I’ve often wished that someone could design a contemporary counterpart to the beautiful color-illustrated fruit manuals that poured forth during the 19th Century. We need more works that convey the sense of delight and discovery that practically breathes from the old fruit manuals. This is just what the British team of Alan Davidson and Charlotte Knox have done, in what has to be the handsomest culinary volume of the year.
The format loosely follows the same pair’s excellent “Seafood,” 1989. We experience again Knox’s ravishing watercolors--roughly 70 full pages, representing about 165 fruit and nut species as well as many more wild or cultivated variants--and partner Davidson’s detailed descriptions of these and even more kinds, common and exotic.
With such a subject, any reader is bound to second-guess the selection and emphasis--what, no tamarind? Why paint a dozen strawberry varieties and only one kind of grape? Shouldn’t the sawdust-like quality of much modern fruit be deplored? I can only say that this is the work of two sturdy individualists pursuing their own interests, not a committee.
The heart of the matter is the Knox paintings. More imposing than pretty, they are exactly what is needed to rekindle the old sense of fruit, even an apple or a banana, as a rare and royal privilege. Most feature rich jewel tones and starkly precise shapes, flatly deployed in compositions that are severe and monumental, but suspensefully varied. At every turn of the page you wonder whether old friends (pears, dates, pomegranates, apricots) or strangers (medlars, rose apples, the bizarrely fingered “Buddha’s hand” citron) are coming up next and what the artist will do with them.
The surfaces and leafy crowns of pineapple fill the frame like some cryptic tapestry. Four blackberry varieties hang against their own green leaves like earrings pinned on fabric. Sections of a gleaming, massive watermelon and a kiwano confront each other from opposite corners with reverse contrasts of exterior and interior, two brilliant translations of the same motif. These amazing pictures recall a time when illustrators did much to conjure up the wonders of the world for a wide public.
Anyone familiar with Alan Davidson’s other works--this retired British diplomat’s usual beat is seafood--will expect the text to match or surpass the artist’s contribution. And it probably would, had he not suffered a near-fatal heart attack at a late stage of the work. Apparently it took frantic eleventh-hour efforts by various hands to get the copy into final shape. The result is about 95% of a splendid achievement.
Each page of text contains either a lively mini-essay or a few succinct notes on the pictured fruits, providing scientific names, information on origins, botanical relationships, and culinary history, and all sorts of odds and ends. (Mulberry buds were said by Pliny the Elder to grow so fast you can hear them; walking under a durian tree in season exposes the unwary to the double hazards of being brained by fruits falling from a 100-foot altitude or eaten by a tiger out for a durian fix.) Still more material is densely crammed into the left-hand margins in small type: keys to the paintings, cook’s tips, names for each fruit in several languages ( souris vegetale --"vegetable mouse"--is perfect for kiwi), occasional notes on commercial growing practices or minor members of particular clans.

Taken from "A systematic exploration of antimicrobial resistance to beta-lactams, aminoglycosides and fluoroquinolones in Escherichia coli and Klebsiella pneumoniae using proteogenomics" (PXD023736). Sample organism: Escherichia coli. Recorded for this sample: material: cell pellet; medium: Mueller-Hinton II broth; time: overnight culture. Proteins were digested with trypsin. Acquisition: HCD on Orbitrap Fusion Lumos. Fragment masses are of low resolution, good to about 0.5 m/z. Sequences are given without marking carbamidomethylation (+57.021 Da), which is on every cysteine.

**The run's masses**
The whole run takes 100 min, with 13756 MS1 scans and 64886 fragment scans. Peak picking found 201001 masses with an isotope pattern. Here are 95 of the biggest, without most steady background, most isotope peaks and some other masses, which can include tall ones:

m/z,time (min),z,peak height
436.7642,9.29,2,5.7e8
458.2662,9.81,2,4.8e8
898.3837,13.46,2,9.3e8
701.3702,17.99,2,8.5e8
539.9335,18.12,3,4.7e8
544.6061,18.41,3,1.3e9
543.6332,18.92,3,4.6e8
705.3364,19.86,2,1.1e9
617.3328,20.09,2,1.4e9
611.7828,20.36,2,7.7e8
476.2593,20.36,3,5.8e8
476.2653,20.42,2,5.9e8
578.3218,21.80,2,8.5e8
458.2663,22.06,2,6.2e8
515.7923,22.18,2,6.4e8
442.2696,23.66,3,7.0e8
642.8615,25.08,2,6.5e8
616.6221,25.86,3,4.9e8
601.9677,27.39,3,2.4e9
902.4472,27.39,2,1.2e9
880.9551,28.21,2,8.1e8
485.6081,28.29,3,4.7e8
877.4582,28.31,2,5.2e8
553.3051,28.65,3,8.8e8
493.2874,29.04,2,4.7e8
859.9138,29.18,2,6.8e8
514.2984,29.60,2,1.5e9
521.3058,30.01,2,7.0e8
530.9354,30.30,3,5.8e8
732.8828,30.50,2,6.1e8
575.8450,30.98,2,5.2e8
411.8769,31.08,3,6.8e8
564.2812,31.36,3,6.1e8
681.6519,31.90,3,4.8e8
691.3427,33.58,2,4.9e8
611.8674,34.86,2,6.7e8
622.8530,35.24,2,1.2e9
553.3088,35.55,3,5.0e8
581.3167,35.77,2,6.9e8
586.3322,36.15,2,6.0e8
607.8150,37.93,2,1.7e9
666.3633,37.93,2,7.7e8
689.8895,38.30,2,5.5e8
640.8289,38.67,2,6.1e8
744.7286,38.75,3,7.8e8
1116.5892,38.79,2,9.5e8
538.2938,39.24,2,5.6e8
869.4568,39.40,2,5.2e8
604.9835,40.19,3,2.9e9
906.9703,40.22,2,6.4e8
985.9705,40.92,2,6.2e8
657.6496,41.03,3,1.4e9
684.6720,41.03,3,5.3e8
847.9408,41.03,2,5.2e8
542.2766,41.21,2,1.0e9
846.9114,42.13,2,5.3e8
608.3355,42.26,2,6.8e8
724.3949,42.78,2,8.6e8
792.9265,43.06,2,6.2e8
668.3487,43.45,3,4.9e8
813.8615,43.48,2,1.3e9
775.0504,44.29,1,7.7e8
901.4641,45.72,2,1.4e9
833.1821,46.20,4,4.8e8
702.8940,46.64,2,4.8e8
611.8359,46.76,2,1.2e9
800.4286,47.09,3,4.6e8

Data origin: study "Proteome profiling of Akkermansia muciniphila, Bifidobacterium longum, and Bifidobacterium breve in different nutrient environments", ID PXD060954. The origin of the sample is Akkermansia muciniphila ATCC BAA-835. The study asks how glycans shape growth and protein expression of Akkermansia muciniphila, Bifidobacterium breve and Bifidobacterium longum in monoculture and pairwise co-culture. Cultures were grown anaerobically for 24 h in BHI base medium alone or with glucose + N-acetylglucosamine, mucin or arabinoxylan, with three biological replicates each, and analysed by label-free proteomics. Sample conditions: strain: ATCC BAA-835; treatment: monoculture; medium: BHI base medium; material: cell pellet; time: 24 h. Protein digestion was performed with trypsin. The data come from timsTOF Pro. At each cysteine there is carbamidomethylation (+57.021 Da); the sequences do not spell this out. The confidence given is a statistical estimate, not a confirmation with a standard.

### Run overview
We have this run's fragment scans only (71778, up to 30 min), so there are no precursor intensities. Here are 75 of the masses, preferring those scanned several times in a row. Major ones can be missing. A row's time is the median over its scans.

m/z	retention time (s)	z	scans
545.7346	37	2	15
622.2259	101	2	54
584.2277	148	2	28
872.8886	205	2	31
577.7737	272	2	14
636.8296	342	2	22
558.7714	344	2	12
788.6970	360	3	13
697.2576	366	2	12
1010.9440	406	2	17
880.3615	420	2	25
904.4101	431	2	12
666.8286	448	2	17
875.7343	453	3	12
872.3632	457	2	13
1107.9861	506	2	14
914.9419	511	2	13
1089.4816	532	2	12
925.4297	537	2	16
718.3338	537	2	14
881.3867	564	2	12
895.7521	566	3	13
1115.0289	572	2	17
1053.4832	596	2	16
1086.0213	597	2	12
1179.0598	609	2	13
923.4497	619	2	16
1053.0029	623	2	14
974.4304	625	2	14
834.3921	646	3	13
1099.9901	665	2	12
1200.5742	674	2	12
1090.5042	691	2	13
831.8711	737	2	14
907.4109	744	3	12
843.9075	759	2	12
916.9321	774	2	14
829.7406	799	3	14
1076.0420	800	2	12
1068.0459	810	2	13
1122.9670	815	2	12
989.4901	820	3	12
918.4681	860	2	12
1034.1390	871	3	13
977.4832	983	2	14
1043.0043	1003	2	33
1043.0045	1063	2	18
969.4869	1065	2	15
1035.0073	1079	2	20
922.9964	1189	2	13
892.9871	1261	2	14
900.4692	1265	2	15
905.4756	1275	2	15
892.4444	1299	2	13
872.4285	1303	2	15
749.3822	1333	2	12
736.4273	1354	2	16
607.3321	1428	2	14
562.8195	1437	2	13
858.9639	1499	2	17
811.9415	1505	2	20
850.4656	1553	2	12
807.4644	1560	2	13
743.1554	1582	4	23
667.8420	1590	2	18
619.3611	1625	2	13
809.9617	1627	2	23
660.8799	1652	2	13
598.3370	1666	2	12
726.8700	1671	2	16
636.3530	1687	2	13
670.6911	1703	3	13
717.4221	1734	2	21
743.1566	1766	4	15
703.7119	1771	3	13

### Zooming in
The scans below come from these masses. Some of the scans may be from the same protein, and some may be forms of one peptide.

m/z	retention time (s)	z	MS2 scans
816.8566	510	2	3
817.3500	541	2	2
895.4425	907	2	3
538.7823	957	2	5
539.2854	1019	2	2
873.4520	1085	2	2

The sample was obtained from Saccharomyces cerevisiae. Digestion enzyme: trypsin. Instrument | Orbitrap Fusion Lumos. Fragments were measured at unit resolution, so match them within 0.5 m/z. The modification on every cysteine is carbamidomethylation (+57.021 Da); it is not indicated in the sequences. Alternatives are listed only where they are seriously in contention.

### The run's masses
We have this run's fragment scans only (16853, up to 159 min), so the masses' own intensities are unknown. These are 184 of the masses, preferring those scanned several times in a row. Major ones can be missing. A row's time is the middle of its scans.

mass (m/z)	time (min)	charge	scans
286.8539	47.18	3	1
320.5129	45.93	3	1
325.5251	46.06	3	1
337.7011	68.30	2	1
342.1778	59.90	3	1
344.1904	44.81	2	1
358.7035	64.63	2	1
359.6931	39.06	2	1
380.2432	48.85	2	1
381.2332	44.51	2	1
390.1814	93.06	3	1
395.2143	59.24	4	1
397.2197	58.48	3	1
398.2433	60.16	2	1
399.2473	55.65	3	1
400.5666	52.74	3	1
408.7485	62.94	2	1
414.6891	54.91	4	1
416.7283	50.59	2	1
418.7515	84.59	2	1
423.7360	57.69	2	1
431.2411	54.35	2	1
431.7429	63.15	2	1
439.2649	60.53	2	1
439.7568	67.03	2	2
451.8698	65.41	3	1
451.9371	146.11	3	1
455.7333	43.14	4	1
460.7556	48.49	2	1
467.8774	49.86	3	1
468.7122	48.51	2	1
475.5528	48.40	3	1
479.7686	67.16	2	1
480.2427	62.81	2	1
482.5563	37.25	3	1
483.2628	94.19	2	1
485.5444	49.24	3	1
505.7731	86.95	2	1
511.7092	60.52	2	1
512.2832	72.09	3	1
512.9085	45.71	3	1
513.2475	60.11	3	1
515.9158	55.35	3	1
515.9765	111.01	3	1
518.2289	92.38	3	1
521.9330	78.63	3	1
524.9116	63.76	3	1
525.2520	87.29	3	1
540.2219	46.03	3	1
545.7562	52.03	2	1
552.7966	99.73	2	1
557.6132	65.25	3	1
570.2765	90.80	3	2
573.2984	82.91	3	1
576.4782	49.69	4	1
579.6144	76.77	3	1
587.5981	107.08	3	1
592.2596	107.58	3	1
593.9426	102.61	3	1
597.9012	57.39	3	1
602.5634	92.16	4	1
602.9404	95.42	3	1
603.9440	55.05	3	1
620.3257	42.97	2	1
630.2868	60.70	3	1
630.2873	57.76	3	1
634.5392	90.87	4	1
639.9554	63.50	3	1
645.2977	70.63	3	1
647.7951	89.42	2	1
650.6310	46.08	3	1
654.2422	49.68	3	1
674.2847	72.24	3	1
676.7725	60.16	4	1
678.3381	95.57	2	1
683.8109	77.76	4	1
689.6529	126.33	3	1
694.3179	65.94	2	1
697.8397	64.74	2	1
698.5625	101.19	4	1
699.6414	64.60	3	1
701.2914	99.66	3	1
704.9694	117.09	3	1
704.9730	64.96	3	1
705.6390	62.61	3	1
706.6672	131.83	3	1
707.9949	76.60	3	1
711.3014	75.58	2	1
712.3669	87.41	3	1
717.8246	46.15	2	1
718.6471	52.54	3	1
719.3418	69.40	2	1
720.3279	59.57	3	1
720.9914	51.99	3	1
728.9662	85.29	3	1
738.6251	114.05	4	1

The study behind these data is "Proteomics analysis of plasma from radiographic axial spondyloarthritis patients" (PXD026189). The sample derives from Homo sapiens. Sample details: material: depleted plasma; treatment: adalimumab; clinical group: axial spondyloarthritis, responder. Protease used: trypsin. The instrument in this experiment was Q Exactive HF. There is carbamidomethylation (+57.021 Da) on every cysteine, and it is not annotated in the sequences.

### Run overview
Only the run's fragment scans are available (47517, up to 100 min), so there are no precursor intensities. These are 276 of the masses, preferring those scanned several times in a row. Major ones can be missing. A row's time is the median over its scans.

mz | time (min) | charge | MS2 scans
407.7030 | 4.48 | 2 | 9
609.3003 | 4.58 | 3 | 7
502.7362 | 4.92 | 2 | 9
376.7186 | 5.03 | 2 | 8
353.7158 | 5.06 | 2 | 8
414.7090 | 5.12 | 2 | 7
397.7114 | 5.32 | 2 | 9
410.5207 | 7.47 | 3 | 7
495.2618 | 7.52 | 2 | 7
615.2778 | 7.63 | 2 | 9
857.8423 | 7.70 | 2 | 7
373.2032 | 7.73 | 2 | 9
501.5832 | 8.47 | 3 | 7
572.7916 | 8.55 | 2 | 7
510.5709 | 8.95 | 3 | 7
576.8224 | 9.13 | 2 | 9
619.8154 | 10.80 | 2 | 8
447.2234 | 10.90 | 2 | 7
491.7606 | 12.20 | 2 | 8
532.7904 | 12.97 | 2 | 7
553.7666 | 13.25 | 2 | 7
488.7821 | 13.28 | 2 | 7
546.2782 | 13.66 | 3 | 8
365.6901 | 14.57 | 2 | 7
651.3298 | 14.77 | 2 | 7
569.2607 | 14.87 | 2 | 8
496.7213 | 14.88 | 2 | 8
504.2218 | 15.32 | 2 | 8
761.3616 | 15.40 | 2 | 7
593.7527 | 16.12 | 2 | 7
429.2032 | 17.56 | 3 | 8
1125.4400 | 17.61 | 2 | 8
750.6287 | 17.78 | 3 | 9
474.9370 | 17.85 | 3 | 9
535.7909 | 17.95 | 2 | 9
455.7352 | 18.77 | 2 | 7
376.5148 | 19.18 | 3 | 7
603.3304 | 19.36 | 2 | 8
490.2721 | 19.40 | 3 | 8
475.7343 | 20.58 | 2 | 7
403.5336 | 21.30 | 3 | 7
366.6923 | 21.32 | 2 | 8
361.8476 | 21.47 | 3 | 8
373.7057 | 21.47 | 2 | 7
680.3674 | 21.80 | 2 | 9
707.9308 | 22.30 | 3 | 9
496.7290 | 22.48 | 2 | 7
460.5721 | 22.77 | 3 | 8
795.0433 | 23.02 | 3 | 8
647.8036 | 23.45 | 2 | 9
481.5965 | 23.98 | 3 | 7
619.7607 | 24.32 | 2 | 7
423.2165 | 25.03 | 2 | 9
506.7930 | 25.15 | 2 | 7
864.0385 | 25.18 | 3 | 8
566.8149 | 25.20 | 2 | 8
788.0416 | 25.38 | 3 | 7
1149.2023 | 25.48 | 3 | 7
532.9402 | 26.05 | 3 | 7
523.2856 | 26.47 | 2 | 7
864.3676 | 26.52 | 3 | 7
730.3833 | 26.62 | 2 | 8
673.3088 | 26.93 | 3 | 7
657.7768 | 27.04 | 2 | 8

All this is browsers’ heaven. But for serious reference purposes there are glitches one wouldn’t associate with the careful, erudite Davidson. Be prepared for scattered roadblocks such as the missing page number for watermelon in the index, the omitted botanical name of a major entry (figs), or reversed keys to the paintings of soursop and a trio of close relatives. (The keys to paintings, by the way, are often confusing to follow. The companion seafood volume, with captions directly beneath the illustrations, was better designed.)
It’s also annoying that the bibliography leaves out many interesting-sounding sources--too briefly cited in the main text for clear identification--to which the author surely meant to draw readers’ attention. Still, under the circumstances these lapses are a small price to pay for a major food writer’s treatment of a major subject.
If thoughts of fruit inspire you to thoughts of cooking, you can go on to a final section of about 120 recipes. Lovers of fruit in savory or main-course contexts are out of luck; virtually all the recipes are for some kind of sweet dish, but otherwise they run a stimulating gamut from the likes of gooseberry tart and persimmon pudding to guava jelly and soursop mousse.
What will they be like to cook from? Wonderful or very difficult, depending on your knowledge. This is one of those “packaged” British volumes meant for joint British-American distribution. A skilled, inventive cook familiar with the somewhat condensed recipe-writing style common on the other side of the Atlantic can use just about anything here as a takeoff point. Those dependent on inflexible formulas and yards of detail may be frustrated.
For myself, I think this is an absolutely glorious selection of dishes--historical or ultramodern, everyday or weird, and drawn from sources as diverse as the Kingston, Ontario farmers’ market (strawberry-rhubarb crisp) and an ice cream shop in Majorca (a sort of almond sherbet). But on the theory that fruit calls for spontaneity and experimentation, I would automatically fool around with proportions and other details to my own taste. The bottom line, I think, is that this is a work of manifold pleasures, whether you intend to cook from it or not.